Samantha is the author of Confluence (Broadstone Books, 2021). Her work has appeared in Colorado Review, Iron Horse Literary Review, The Missouri Review, Appalachian Review, On the Seawall, Hobart, Literary Accents, and Rust+Moth, among others. Her second manuscript, Should the Alleluia Return to Us in Ordinary Time, was a finalist in the 2021 National Poetry Series. She is the recipient of a Carol Brown Goldberg and Henry Goldberg fellowship from the Martha's Vineyard Institute for Creative Writing; additionally, she was a finalist in the 2020 Tupelo Press Four Quartets: Poetry in the Pandemic Open Call, and her manuscript was deemed a Manuscript of Extraordinary Merit in the 2019 Tupelo Press Open Reading Period. Her poem "Spring Sign" won the 2021 Sandy River Review Comfort Contest, and her poem "I am a Parking Chair" was the winner of the Massachusetts Poetry Festival First Poem Contest, and took second place in the 2021 Cheltenham Poetry Festival Single Poem Contest. She is the recipient of the 2018 Dick Shea Memorial Award for Poetry, as judged by Shelley Girdner.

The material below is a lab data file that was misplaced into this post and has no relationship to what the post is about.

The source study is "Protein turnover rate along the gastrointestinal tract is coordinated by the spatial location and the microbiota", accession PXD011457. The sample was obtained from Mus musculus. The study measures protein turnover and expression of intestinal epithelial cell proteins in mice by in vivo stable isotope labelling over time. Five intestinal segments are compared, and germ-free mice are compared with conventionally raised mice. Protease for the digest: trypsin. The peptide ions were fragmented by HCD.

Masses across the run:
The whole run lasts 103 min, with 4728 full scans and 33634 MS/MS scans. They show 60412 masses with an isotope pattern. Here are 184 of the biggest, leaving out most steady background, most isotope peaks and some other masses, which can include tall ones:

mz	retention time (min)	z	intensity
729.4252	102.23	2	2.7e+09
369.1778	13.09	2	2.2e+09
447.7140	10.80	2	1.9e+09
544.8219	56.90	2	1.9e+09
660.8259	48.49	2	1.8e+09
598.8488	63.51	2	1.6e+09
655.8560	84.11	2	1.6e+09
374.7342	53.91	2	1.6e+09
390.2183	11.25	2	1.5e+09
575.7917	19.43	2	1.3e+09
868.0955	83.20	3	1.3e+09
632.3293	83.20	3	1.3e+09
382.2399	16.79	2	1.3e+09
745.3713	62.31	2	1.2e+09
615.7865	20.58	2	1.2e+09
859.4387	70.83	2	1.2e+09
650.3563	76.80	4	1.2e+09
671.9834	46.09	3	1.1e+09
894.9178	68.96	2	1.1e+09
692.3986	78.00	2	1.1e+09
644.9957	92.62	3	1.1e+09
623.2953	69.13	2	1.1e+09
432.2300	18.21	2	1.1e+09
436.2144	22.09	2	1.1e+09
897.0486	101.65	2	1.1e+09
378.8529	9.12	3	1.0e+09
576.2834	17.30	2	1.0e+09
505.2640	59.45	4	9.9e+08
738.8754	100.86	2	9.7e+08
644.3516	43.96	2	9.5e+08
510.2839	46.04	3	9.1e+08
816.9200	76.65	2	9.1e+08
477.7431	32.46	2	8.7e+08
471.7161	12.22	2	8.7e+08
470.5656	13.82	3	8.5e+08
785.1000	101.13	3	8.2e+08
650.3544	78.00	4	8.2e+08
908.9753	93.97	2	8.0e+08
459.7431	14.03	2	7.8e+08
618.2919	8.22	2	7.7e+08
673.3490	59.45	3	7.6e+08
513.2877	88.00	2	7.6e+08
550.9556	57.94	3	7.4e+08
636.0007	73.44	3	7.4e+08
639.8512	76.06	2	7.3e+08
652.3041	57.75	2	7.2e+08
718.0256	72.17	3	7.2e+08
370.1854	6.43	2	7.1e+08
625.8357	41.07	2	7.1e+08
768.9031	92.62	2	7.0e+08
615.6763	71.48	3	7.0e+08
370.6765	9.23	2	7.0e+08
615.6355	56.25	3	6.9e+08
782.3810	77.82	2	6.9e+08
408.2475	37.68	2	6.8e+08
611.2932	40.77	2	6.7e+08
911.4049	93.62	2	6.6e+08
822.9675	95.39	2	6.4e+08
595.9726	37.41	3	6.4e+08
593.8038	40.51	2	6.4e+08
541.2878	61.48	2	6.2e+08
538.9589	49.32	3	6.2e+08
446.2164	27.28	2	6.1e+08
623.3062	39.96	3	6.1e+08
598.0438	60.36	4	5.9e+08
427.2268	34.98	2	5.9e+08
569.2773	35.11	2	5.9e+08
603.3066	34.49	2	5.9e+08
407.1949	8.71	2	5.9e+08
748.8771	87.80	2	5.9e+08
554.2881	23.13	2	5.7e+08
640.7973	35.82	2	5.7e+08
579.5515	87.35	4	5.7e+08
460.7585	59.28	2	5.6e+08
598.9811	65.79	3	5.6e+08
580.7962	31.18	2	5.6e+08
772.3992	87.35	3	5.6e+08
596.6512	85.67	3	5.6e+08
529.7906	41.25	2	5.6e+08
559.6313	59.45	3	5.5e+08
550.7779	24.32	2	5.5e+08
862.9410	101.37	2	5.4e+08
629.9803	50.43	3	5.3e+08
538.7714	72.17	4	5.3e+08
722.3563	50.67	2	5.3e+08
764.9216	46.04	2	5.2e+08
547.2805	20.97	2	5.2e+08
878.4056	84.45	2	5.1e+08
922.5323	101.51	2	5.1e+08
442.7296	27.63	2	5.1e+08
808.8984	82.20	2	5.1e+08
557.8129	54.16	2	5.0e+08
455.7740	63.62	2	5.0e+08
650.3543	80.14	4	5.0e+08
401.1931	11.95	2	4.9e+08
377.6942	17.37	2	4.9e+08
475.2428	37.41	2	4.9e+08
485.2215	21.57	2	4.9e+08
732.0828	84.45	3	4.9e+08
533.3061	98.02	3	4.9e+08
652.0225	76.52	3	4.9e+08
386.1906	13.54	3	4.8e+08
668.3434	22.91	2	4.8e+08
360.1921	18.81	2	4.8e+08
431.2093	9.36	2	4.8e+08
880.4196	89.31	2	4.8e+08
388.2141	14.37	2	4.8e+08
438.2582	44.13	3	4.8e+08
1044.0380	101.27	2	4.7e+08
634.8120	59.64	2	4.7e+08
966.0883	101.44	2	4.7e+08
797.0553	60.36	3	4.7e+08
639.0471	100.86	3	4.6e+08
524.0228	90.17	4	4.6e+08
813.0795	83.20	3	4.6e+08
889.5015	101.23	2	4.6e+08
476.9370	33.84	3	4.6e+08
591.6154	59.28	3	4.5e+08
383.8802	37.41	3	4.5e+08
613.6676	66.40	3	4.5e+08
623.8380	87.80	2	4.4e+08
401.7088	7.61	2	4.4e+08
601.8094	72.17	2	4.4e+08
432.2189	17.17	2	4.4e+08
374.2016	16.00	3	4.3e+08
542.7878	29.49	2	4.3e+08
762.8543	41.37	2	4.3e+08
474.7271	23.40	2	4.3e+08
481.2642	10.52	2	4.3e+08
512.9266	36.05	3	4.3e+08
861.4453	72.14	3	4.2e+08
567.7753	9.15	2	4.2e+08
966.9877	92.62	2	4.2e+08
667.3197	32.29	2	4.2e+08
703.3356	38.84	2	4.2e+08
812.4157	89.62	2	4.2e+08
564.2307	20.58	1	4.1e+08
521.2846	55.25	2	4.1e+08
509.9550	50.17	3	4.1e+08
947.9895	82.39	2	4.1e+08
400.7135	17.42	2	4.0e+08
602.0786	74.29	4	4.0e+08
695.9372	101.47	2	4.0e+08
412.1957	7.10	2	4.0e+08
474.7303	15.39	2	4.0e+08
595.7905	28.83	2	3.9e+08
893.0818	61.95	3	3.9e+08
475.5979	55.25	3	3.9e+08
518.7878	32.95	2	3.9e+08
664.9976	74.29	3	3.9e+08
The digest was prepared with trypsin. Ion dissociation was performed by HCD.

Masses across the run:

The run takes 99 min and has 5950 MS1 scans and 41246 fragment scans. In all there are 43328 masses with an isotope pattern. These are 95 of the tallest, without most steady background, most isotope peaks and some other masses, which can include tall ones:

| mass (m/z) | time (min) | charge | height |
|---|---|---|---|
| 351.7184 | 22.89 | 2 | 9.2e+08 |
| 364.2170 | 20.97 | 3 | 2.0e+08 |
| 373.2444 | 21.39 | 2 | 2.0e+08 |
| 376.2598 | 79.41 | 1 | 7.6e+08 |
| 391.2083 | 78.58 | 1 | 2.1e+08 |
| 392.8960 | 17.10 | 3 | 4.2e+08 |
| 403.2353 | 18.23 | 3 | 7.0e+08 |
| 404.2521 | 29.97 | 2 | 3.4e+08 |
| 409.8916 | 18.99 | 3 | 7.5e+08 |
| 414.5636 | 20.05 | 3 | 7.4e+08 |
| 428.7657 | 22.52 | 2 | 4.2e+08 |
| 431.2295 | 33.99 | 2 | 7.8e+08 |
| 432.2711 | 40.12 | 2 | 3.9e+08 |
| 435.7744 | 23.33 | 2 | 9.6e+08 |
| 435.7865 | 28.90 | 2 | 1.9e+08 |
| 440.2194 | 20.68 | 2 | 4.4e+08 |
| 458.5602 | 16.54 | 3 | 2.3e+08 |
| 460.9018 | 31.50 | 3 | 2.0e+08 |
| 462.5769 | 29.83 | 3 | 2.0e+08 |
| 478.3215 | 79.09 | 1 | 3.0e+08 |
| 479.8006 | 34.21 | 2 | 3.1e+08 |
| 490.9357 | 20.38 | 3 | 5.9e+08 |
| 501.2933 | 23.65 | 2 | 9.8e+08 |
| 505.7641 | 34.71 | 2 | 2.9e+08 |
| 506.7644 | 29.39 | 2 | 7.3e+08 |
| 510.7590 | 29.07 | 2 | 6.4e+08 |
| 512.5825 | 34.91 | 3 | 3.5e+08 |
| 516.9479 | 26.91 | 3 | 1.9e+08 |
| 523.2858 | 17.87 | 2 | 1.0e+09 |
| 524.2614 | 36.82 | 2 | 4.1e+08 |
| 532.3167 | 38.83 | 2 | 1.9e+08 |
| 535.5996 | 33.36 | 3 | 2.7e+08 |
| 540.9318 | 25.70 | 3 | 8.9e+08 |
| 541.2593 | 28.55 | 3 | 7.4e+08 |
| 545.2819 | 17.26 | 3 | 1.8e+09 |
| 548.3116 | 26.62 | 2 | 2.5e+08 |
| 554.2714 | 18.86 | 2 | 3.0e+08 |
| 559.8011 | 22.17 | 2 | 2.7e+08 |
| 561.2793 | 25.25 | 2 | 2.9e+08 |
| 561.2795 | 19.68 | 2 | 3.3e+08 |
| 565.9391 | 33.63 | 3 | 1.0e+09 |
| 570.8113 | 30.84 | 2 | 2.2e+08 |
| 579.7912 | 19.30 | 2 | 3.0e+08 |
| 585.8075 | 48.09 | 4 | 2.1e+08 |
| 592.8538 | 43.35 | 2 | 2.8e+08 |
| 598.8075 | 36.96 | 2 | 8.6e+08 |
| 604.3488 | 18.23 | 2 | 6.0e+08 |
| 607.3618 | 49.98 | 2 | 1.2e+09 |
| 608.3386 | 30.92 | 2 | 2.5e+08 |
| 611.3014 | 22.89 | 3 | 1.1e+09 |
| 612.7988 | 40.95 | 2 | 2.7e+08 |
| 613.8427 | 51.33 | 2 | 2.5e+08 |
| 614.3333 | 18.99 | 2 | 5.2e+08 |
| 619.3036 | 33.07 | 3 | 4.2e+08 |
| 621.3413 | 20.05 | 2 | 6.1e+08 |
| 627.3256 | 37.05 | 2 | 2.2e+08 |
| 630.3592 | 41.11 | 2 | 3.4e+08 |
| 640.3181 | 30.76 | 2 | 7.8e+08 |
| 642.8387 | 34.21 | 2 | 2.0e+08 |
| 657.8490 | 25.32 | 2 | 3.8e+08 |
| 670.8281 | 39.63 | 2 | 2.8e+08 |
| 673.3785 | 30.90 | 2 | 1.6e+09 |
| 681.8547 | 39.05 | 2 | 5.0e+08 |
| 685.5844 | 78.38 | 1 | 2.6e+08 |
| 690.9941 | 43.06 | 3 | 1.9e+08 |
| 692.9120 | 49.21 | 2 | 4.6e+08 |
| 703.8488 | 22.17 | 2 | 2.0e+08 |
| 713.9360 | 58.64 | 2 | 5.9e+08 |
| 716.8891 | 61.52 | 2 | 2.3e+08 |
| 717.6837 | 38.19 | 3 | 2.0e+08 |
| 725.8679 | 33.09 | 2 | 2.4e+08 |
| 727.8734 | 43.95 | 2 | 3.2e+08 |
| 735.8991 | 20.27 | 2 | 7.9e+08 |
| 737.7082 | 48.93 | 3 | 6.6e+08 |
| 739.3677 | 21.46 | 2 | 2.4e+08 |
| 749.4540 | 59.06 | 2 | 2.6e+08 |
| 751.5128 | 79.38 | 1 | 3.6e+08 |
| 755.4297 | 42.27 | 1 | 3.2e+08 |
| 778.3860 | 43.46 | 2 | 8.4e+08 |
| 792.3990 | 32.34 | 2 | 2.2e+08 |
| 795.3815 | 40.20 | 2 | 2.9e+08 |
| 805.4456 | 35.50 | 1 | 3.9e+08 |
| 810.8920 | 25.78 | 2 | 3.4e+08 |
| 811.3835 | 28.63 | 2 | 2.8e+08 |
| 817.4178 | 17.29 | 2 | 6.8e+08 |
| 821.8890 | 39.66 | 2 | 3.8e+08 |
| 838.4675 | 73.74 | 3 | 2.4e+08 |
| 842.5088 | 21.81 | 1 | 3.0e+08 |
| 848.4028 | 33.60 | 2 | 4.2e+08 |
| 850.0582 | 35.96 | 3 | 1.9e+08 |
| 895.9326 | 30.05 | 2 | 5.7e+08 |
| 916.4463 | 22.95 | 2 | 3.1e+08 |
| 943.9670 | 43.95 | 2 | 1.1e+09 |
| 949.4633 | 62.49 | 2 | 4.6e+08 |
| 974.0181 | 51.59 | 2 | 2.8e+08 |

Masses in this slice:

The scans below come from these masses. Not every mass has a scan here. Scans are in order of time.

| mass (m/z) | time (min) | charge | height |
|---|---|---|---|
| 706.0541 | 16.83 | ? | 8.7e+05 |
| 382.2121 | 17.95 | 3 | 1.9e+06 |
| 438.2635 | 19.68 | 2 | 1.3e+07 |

Samantha hails from Pittsburgh, Pennsylvania. She completed her MFA at the University of New Hampshire in 2018, where she was a writing instructor and taught composition and poetry courses. She also coordinated the MFA reading series Read Free or Die in Portsmouth, New Hampshire, and read for the program's literary journal, Barnstorm. She was a recipient of the 2018 Summer Teaching Assistant Fellowship, which supported her research on the representation of the Pittsburgh dialect in poetry. She has taught writing courses at UNH, Great Bay Community College, and Arts + Literature Laboratory, and she previously served as the Associate Director of the Connors Writing Center at UNH. She has served on the Steering Committee of the Northeast Writing Centers Association and on the UNH Writing Committee, and she currently serves on the board of the Portsmouth Poet Laureate Program.